Micaela Solis, now in her second term as president of the Riverside-San Bernardino Counties Orchid Society, said it is a mistaken belief that orchids are hard to grow.
"They're not as delicate as many people believe," she said. "They don't grow in potting soil. They like a bark medium. They are terrestrials and like aereated environments."
Solis said, "We have hardy orchids that grow outdoors in the Southern California area. The colors and textures are so varied. What scares some people is that when orchids are hothouse-grown, they are forced, and when people get them home and they change environment and temperature, they sometimes go into shock and don't make it. Many people don't realize this,"
Solis and Sandy Collins, past president of the society, said they don't consider themselves horticulturalists because there is always so much to learn.
"We can never learn everything," said Collins, who has won 14 American Orchid Society awards.
Dozens of other flowers, fresh vegetables and cacti, as well as flower arrangements, gardening and food vendors added to the serenity of the springtime Garden Festival. Hourly opportunity drawings and Home Depot Kids Projects made the public event even more festive.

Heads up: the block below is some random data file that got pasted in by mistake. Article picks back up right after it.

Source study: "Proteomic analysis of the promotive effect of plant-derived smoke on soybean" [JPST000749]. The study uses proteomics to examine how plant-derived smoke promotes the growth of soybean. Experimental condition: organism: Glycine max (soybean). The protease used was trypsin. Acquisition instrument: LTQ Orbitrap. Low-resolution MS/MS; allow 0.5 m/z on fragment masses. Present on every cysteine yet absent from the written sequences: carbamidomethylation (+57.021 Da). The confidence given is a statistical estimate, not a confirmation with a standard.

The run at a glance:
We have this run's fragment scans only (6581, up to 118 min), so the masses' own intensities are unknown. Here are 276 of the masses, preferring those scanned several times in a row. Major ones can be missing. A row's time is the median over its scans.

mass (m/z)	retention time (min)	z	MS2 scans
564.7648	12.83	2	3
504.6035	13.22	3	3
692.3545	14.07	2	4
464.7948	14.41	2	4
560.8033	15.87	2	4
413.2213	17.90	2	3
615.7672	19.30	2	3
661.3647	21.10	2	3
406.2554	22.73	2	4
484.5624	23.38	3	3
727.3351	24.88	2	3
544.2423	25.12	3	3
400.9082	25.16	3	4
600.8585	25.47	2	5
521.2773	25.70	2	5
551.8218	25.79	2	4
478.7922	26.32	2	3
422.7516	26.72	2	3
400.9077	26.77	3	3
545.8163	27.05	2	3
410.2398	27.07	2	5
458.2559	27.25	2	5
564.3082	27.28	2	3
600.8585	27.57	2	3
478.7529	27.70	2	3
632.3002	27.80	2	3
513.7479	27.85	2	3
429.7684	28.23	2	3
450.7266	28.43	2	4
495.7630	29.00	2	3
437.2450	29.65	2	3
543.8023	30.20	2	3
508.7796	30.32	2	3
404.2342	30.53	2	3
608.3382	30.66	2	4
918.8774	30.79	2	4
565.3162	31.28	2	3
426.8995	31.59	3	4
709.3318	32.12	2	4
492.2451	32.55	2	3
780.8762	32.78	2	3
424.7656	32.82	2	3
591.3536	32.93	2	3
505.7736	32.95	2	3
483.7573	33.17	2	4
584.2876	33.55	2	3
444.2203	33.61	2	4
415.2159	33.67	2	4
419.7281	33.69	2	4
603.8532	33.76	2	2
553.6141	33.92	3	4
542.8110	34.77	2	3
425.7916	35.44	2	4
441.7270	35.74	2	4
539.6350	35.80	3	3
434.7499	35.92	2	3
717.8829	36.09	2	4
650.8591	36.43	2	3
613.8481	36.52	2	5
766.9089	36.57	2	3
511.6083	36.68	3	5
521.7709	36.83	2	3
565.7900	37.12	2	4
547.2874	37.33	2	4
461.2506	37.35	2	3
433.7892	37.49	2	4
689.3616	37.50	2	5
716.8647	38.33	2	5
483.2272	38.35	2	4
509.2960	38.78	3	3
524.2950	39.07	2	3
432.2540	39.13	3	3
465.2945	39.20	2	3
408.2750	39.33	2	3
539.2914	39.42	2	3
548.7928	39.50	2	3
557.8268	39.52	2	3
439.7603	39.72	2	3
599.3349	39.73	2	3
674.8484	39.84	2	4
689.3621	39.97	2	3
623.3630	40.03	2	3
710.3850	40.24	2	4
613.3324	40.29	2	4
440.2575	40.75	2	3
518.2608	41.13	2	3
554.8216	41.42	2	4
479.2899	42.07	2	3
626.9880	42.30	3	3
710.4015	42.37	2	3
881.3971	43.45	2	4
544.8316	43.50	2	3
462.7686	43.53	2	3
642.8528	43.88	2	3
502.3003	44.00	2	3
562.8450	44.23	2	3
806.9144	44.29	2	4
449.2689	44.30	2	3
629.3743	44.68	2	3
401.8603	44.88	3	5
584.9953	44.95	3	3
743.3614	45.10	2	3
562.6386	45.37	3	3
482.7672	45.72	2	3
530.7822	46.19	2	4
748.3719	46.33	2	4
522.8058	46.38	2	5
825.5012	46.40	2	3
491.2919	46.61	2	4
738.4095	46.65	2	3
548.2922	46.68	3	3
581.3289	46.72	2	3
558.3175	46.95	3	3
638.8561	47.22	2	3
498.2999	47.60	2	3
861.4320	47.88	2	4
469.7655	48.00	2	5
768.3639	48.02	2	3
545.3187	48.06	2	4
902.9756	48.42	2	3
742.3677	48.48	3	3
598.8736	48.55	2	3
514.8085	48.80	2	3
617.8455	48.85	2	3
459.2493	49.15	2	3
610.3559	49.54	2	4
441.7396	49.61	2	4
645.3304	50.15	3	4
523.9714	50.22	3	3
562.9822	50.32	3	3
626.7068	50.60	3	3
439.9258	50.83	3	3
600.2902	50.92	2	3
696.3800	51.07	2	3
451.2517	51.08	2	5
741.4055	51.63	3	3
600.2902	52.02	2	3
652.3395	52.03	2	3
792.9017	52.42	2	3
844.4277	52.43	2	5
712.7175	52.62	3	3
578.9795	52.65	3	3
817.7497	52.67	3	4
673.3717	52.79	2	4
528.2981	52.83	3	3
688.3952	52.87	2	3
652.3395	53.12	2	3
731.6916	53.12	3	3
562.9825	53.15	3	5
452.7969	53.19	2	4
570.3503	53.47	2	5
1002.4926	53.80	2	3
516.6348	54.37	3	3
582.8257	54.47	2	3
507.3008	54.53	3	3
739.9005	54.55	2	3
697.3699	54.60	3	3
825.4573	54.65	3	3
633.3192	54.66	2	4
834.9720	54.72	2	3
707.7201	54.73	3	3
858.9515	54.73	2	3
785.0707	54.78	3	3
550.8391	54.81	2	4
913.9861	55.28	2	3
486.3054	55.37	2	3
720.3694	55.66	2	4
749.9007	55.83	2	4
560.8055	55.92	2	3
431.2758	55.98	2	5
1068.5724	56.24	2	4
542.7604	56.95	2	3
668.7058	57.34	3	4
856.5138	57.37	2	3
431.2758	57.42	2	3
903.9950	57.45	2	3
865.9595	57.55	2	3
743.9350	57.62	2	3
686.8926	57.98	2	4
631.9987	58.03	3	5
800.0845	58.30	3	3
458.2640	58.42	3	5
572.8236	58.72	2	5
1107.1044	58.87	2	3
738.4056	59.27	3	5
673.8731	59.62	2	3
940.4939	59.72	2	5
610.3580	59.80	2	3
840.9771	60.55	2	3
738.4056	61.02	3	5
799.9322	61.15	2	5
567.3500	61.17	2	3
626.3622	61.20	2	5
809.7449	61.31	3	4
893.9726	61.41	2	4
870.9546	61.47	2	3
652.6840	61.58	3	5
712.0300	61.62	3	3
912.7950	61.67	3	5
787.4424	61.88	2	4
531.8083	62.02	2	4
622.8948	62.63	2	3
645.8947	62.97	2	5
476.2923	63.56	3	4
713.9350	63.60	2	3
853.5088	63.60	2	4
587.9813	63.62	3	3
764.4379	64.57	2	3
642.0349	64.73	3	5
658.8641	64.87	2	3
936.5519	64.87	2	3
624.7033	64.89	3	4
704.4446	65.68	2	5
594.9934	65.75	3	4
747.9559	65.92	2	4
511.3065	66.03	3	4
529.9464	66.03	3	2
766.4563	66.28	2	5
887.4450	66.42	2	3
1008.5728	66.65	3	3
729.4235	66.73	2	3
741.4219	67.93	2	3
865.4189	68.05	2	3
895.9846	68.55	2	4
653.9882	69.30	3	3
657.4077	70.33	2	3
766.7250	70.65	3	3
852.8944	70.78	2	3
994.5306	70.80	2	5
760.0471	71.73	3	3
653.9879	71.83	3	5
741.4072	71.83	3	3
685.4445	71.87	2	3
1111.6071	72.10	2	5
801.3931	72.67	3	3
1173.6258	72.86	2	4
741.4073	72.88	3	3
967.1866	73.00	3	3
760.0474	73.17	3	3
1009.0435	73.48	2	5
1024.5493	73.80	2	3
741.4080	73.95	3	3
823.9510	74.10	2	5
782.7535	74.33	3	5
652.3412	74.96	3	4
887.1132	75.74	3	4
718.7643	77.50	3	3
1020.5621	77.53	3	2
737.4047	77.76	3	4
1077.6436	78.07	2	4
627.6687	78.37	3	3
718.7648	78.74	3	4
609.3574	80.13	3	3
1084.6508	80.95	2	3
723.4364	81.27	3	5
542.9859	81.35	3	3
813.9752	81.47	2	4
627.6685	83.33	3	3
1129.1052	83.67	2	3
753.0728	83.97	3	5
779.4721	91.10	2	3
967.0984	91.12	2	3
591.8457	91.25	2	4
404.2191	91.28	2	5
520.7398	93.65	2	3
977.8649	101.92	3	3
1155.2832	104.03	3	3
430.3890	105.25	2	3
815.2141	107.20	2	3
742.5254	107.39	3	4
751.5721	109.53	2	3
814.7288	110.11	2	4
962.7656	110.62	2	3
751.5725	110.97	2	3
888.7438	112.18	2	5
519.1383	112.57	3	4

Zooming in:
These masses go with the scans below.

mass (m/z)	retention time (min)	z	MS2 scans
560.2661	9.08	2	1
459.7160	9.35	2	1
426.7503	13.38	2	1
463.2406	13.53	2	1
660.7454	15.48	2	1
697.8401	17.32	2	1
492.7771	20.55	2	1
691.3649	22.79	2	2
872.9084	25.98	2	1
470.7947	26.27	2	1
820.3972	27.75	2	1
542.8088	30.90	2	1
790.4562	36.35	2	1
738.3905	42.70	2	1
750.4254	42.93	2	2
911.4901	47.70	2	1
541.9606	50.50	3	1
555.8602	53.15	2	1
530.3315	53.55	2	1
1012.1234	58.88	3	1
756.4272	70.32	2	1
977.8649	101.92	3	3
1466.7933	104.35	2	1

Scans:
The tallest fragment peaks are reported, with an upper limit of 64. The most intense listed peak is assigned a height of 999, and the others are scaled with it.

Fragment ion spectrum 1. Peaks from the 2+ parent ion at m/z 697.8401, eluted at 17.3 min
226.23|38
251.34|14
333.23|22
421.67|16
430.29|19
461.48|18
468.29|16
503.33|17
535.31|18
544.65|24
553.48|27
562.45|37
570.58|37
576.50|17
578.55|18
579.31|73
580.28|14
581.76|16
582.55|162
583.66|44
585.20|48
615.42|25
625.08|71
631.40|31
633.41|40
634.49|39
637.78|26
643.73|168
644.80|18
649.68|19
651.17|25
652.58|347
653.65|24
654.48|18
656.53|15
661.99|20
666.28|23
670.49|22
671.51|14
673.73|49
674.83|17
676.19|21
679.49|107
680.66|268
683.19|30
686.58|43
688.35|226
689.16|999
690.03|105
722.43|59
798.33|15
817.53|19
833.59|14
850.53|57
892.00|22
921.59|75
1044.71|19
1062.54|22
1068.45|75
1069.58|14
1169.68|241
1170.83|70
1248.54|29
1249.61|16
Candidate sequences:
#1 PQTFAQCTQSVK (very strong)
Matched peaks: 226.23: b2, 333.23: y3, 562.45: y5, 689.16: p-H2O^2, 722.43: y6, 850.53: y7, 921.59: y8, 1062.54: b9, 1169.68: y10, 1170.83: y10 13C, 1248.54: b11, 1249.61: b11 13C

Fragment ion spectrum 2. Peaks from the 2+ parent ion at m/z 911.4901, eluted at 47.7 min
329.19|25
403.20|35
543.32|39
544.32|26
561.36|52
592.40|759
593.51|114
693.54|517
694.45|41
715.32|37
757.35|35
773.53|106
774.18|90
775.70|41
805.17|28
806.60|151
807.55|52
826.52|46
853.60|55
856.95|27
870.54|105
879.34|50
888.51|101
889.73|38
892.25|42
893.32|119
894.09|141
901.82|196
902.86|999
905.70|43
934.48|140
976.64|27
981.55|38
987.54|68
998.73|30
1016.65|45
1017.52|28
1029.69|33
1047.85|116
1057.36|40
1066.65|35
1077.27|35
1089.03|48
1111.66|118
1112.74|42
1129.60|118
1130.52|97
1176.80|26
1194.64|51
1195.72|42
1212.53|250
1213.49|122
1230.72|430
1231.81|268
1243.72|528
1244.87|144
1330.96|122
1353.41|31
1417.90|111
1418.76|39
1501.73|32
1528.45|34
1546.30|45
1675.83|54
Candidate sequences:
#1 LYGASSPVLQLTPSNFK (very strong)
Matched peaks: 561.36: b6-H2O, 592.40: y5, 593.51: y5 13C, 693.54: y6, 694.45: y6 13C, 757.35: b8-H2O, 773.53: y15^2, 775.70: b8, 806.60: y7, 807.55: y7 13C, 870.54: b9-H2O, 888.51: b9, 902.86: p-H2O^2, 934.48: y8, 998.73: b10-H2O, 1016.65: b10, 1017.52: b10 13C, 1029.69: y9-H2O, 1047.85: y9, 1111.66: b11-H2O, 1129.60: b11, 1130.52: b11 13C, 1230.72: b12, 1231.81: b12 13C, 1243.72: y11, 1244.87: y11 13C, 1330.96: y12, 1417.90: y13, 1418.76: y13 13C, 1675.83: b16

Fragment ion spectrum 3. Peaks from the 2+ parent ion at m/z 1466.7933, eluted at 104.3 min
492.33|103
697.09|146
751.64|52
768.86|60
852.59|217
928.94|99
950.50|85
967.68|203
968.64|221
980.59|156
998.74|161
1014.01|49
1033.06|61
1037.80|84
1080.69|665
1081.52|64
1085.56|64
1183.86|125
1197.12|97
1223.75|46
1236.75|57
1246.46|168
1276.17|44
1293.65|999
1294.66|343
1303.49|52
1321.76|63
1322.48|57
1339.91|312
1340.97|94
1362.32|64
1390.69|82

Dann Dunst, district director of the Palms to Pines District of the California Garden Clubs, said, "It's an opportunity for all garden clubs to come in and share with the public about their clubs and the kinds of activities and programs they have. "
Linda Evans, a teacher of organic edible gardening, said she tries to tell people they don't need a lot of space for gardening.
"When you use every inch of soil, it's better for water conservation. You don't even have to worry about weeds," said Evans, a member of the Redlands Horitcultural Society. Evans, who grows a lot of vegetables and lettuce varieties, said edible landscaping is beautiful color for your garden. "When you go to the supermarket, you're limited. "
In all, 13 gardening clubs comprise the Palms to Pines District, with another seven activity groups under the auspices of the organization.
"Our Horticultural Society goes to schools in the Rialto, San Bernardino and Redlands school districts to encourage kids to try gardening. It's good to teach people when they're young. Any schools who would like to learn, we'll be happy to teach them," Evans said.
Gardening is very therapeutic, Solis said.
Reach Michel via email, find her on Twitter @michelnolan, or call her at 909-386-3859.